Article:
United States District Court, M.D. Florida, Tampa Division
D. WHITTEMORE UNITED STATES DISTRICT JUDGE
THE COURT is Defendant's Motion to Reduce
Sentence Pursuant to the First Step Act of 2018 (Dkt. 235)
and the United States' response (Dkt. 238). Defendant's
motion is GRANTED.
was convicted after a jury trial of conspiracy to possess
with intent to distribute cocaine base (Count One) and
possession of cocaine base with intent to distribute (Count
Two) (Dkt. 65). He was sentenced to concurrent life terms
(Dkt. 112). A term of supervised release was not imposed.
According to the sentencing judge: “Supervised release
inapplicable in this case, not eligible for release.”
404 of the First Step Act, Pub. L. No. 115-391, made
retroactive the reduction in statutory penalties modified by
the Fair Sentencing Act of 2010, Pub. L. No. 111-220, 124
Sta. 2372 (2010). See First Step Act of 2018, Pub.
L. No. 115-391, § 404(b), 132 Stat. 5194 (2018).
First Step Act authorizes a court to “impose a reduced
(b) Defendants Previously Sentenced. A court that imposed a
sentence for a covered offense may, on motion of the
defendant, the Director of the Bureau of Prisons, the
attorney for the Government, or the court, impose a reduced
sentence as if sections 2 and 3 of the Fair Sentencing Act of
2010 (Public Law 111-220; 124 Stat. 2372) were in effect at
the time the covered offense was committed.
Id. at 5222. Since the First Step Act expressly
authorizes a court to modify a term of imprisonment, it
serves as a basis for relief under 18 U.S.C. §
3582(c)(1)(B) (“The court may not modify a term of
imprisonment once it has been imposed except that ... the
court may modify an imposed term of imprisonment to the
extent otherwise expressly permitted by statute . . .
offenses of conviction are “covered offenses, ”
as defined in Section 404 of the First Step Act of 2018, and
he is therefore eligible for a reduced sentence. The parties
agree that his sentence should be reduced from life to 262
months or time served, whichever is greater, on each count.
The only dispute is whether a term of supervised release may
be imposed, since a term of supervised release was not
imposed originally (Dkt. 95, 112). That dispute is readily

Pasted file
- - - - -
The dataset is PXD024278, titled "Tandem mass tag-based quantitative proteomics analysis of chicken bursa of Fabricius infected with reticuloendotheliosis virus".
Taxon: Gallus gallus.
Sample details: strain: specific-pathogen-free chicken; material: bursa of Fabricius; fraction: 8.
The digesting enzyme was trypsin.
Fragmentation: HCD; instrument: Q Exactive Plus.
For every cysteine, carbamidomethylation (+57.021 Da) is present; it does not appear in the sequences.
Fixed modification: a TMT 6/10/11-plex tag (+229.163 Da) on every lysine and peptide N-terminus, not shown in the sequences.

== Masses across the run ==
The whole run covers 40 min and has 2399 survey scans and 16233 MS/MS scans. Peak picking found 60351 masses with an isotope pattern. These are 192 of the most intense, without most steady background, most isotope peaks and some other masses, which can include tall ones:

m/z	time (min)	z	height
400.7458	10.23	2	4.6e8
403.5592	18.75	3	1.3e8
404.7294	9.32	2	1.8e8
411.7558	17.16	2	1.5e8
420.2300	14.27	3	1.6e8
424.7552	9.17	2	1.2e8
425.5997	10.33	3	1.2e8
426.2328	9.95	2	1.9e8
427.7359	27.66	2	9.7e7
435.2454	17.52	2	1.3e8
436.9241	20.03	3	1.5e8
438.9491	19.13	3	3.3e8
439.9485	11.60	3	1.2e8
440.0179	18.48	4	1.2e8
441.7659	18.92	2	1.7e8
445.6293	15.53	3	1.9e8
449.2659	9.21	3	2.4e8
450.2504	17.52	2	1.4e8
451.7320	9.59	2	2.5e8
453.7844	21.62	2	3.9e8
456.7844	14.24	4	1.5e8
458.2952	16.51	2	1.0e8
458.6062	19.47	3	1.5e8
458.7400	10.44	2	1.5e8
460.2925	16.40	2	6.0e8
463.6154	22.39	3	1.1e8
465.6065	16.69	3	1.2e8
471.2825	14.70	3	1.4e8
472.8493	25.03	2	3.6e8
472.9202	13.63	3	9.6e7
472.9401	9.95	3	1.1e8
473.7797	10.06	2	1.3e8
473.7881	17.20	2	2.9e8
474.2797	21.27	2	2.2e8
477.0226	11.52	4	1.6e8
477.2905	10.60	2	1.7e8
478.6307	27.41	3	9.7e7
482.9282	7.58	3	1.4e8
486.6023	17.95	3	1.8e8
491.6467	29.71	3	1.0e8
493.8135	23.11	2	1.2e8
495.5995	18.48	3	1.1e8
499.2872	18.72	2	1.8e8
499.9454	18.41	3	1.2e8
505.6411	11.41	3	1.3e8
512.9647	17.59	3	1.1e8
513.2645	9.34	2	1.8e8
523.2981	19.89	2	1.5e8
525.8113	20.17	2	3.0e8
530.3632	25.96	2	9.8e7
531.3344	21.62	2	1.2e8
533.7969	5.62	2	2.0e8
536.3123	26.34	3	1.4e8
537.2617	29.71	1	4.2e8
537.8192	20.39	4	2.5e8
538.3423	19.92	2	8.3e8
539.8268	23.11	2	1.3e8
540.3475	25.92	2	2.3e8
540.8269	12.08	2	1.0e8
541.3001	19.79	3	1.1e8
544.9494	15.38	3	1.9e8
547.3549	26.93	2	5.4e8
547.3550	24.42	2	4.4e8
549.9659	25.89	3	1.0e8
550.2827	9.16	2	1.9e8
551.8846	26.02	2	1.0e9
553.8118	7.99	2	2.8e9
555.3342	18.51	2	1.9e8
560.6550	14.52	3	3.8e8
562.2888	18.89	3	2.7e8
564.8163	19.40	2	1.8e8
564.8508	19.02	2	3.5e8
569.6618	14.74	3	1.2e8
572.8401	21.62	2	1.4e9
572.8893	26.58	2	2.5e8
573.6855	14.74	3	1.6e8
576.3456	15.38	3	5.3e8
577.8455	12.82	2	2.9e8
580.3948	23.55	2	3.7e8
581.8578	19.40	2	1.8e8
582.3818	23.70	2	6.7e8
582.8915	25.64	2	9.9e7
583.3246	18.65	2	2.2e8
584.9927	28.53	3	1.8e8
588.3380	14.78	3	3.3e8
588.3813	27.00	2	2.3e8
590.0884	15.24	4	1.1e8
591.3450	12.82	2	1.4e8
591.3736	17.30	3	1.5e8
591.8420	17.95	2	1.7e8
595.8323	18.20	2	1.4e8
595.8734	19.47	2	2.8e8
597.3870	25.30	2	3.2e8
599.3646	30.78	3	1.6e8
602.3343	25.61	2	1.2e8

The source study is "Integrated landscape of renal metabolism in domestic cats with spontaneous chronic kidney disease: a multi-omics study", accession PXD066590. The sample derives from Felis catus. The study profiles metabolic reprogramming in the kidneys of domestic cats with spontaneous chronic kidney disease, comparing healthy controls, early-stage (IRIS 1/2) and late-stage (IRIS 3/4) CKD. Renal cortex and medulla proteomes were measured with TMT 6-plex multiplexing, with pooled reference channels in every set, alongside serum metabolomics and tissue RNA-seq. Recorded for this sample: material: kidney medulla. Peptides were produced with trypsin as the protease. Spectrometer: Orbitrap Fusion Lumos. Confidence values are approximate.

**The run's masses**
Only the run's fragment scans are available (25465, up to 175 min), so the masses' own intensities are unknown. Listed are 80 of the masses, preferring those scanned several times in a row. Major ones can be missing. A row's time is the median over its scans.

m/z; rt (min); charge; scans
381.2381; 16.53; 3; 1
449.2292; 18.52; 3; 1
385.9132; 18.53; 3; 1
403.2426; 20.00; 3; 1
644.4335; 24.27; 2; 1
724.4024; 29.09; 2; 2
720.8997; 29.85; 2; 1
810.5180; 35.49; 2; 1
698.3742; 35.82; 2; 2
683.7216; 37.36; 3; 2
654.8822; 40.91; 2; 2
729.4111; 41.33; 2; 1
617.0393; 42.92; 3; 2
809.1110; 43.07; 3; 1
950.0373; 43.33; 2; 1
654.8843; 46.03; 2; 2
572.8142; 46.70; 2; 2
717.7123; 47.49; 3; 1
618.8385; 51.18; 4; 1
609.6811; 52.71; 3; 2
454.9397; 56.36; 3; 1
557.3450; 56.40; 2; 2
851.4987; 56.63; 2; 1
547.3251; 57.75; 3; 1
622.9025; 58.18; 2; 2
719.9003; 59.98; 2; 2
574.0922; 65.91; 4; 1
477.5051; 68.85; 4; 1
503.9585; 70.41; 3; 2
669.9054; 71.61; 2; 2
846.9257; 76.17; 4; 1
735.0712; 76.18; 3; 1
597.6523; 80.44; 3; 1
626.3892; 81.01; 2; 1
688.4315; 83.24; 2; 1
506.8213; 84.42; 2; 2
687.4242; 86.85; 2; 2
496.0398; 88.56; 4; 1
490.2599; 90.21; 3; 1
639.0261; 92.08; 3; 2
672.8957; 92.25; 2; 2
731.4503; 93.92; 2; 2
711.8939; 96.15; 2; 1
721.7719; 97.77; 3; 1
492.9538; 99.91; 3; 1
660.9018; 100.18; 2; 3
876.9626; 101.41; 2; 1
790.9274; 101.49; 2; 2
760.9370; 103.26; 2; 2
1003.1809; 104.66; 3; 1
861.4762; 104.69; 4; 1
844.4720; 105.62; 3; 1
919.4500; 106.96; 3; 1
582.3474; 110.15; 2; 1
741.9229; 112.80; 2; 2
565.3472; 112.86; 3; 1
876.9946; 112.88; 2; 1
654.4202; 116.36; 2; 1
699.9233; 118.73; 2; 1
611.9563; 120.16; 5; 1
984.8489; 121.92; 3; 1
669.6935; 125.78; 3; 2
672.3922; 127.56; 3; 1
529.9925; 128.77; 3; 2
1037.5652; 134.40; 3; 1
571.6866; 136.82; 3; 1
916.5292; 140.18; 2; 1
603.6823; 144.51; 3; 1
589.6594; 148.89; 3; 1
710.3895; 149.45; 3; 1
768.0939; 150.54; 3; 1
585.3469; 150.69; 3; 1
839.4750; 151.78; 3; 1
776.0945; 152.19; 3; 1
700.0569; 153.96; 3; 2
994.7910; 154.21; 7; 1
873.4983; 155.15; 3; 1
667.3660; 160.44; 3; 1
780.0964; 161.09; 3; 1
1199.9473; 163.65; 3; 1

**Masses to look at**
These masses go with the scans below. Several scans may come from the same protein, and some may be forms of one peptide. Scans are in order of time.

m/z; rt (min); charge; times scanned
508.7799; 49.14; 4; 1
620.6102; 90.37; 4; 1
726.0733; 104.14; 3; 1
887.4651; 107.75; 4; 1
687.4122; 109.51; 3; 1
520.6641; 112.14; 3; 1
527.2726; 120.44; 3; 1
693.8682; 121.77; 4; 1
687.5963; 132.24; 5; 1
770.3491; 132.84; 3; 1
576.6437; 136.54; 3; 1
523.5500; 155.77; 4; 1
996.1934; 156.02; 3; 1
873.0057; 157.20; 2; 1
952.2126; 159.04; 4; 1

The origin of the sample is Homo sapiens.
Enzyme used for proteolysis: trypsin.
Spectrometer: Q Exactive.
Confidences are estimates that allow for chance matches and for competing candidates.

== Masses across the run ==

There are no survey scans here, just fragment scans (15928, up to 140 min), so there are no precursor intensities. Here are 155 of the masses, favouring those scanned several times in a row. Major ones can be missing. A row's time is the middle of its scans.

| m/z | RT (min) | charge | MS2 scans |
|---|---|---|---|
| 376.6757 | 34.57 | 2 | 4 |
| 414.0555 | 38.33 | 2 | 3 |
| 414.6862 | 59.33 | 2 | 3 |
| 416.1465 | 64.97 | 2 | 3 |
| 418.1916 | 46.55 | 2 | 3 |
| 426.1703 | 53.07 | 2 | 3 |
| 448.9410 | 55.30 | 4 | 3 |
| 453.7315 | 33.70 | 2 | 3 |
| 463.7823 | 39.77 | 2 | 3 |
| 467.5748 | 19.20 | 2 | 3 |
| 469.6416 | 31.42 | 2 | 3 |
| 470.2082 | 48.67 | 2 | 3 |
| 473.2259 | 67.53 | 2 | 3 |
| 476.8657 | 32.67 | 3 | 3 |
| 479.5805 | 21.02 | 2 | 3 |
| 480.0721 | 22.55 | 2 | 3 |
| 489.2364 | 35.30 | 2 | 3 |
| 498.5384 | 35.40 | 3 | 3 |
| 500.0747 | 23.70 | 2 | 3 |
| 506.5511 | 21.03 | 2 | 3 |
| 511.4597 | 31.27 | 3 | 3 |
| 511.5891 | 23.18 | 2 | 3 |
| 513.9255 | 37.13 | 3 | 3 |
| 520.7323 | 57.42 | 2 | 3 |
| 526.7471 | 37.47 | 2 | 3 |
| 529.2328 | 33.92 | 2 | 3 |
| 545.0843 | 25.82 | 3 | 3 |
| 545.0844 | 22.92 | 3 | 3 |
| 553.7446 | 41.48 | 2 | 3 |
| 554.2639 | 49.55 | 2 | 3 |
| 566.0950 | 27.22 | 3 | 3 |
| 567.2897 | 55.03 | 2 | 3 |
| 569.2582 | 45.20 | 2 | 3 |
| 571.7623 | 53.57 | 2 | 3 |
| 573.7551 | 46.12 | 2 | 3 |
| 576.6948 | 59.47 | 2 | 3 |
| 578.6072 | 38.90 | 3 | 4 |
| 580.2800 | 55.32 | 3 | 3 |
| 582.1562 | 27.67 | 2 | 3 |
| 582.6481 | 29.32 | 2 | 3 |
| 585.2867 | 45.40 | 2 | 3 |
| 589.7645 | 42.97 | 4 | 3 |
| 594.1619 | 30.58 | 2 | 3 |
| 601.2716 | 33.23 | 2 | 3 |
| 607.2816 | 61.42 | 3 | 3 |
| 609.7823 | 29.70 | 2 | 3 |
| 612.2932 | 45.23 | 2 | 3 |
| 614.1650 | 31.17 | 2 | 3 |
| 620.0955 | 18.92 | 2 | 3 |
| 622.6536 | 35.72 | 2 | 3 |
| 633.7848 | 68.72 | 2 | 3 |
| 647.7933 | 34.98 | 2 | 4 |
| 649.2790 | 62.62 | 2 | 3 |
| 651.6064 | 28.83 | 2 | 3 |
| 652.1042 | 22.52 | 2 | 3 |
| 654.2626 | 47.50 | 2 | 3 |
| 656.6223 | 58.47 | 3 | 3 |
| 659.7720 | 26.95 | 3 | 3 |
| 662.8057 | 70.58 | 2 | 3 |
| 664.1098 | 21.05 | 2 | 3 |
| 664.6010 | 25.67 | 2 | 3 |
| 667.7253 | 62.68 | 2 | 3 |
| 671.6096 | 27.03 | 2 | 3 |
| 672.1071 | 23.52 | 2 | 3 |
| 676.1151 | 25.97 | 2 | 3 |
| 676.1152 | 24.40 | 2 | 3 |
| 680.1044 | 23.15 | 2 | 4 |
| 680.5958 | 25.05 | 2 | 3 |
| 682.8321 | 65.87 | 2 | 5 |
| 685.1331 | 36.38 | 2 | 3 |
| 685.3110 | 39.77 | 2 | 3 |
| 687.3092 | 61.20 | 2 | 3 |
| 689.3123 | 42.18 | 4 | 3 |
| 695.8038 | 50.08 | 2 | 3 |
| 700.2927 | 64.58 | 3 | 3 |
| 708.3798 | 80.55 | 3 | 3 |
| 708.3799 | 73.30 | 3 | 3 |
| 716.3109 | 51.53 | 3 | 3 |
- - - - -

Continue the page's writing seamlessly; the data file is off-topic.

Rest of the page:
application of the Fair Sentencing Act reduces the statutory
penalties Defendant faces, and requires imposition of an 8
year term of supervised release. As the United States
correctly asserts, “[t]he First Step Act requires the
Court to ‘impose a reduced sentence as if sections 2
and 3 of the Fair Sentencing Act of 2010 . . . were in effect
at the time the covered offense was committed.'”
(Dkt. 238 at p. 1) (quoting First Step Act of 2018, Pub. L.
No. 115-391, § 404(b) (2018)). It follows that if the
Fair Sentencing Act had been in effect when Defendant was
sentenced, it would have required a sentence of 10 years to
life, and “a term of supervised release of at least 8
years in addition to such term of imprisonment.”
See 21 U.S.C. § 841(b)(1)(B).
plain language, the First Step Act only authorizes a
reduction in a defendant's term of imprisonment. And
Section 3582(c)(1)(B) authorizes a court to “modify an
imposed term of imprisonment to the extent otherwise
expressly permitted by statute ....” (emphasis
retroactive application of the Fair Sentencing Act requires
imposition of a term of supervised release. Moreover,
established precedent and statutory authority authorize
imposition of a term of supervised release as part of a
Circuit recognizes that a term of supervised release is
“‘a separate part' of, or in addition to, his
term of imprisonment.'” United States v.
West, 898 F.2d 1493, 1504 (11th Cir. 1990). But
supervised release is a component of a sentence. United
States v. English, 589 F.3d 1373, 1376 (11th Cir. 2009)
cert. denied 559 U.S. 984 (2010) (“. . . [F]ederal
policy dictates that the term of a defendant's supervised
release is ‘an independent part of the defendant's
sentence.'” (citation omitted). As the Supreme
Court has observed:
Today, we merely acknowledge that an accused's final
sentence includes any supervised release sentence he may
receive. Nor in saying that do we say anything new: This
Court has already recognized that supervised release
punishments arise from and are “treat[ed] ... as part
of the penalty for the initial offense.” (citation
omitted) The defendant receives a term of supervised release
thanks to his initial offense, . . . [and] it constitutes a
part of the final sentence for his crime.
United States v. Haymond, 139 S.Ct. 2369, 2379-80
(2019). Finally, Section 3683(a) “empowers a sentencing
court to include a term of supervised release as part of a
sentence.” See United Statesv. Cruz,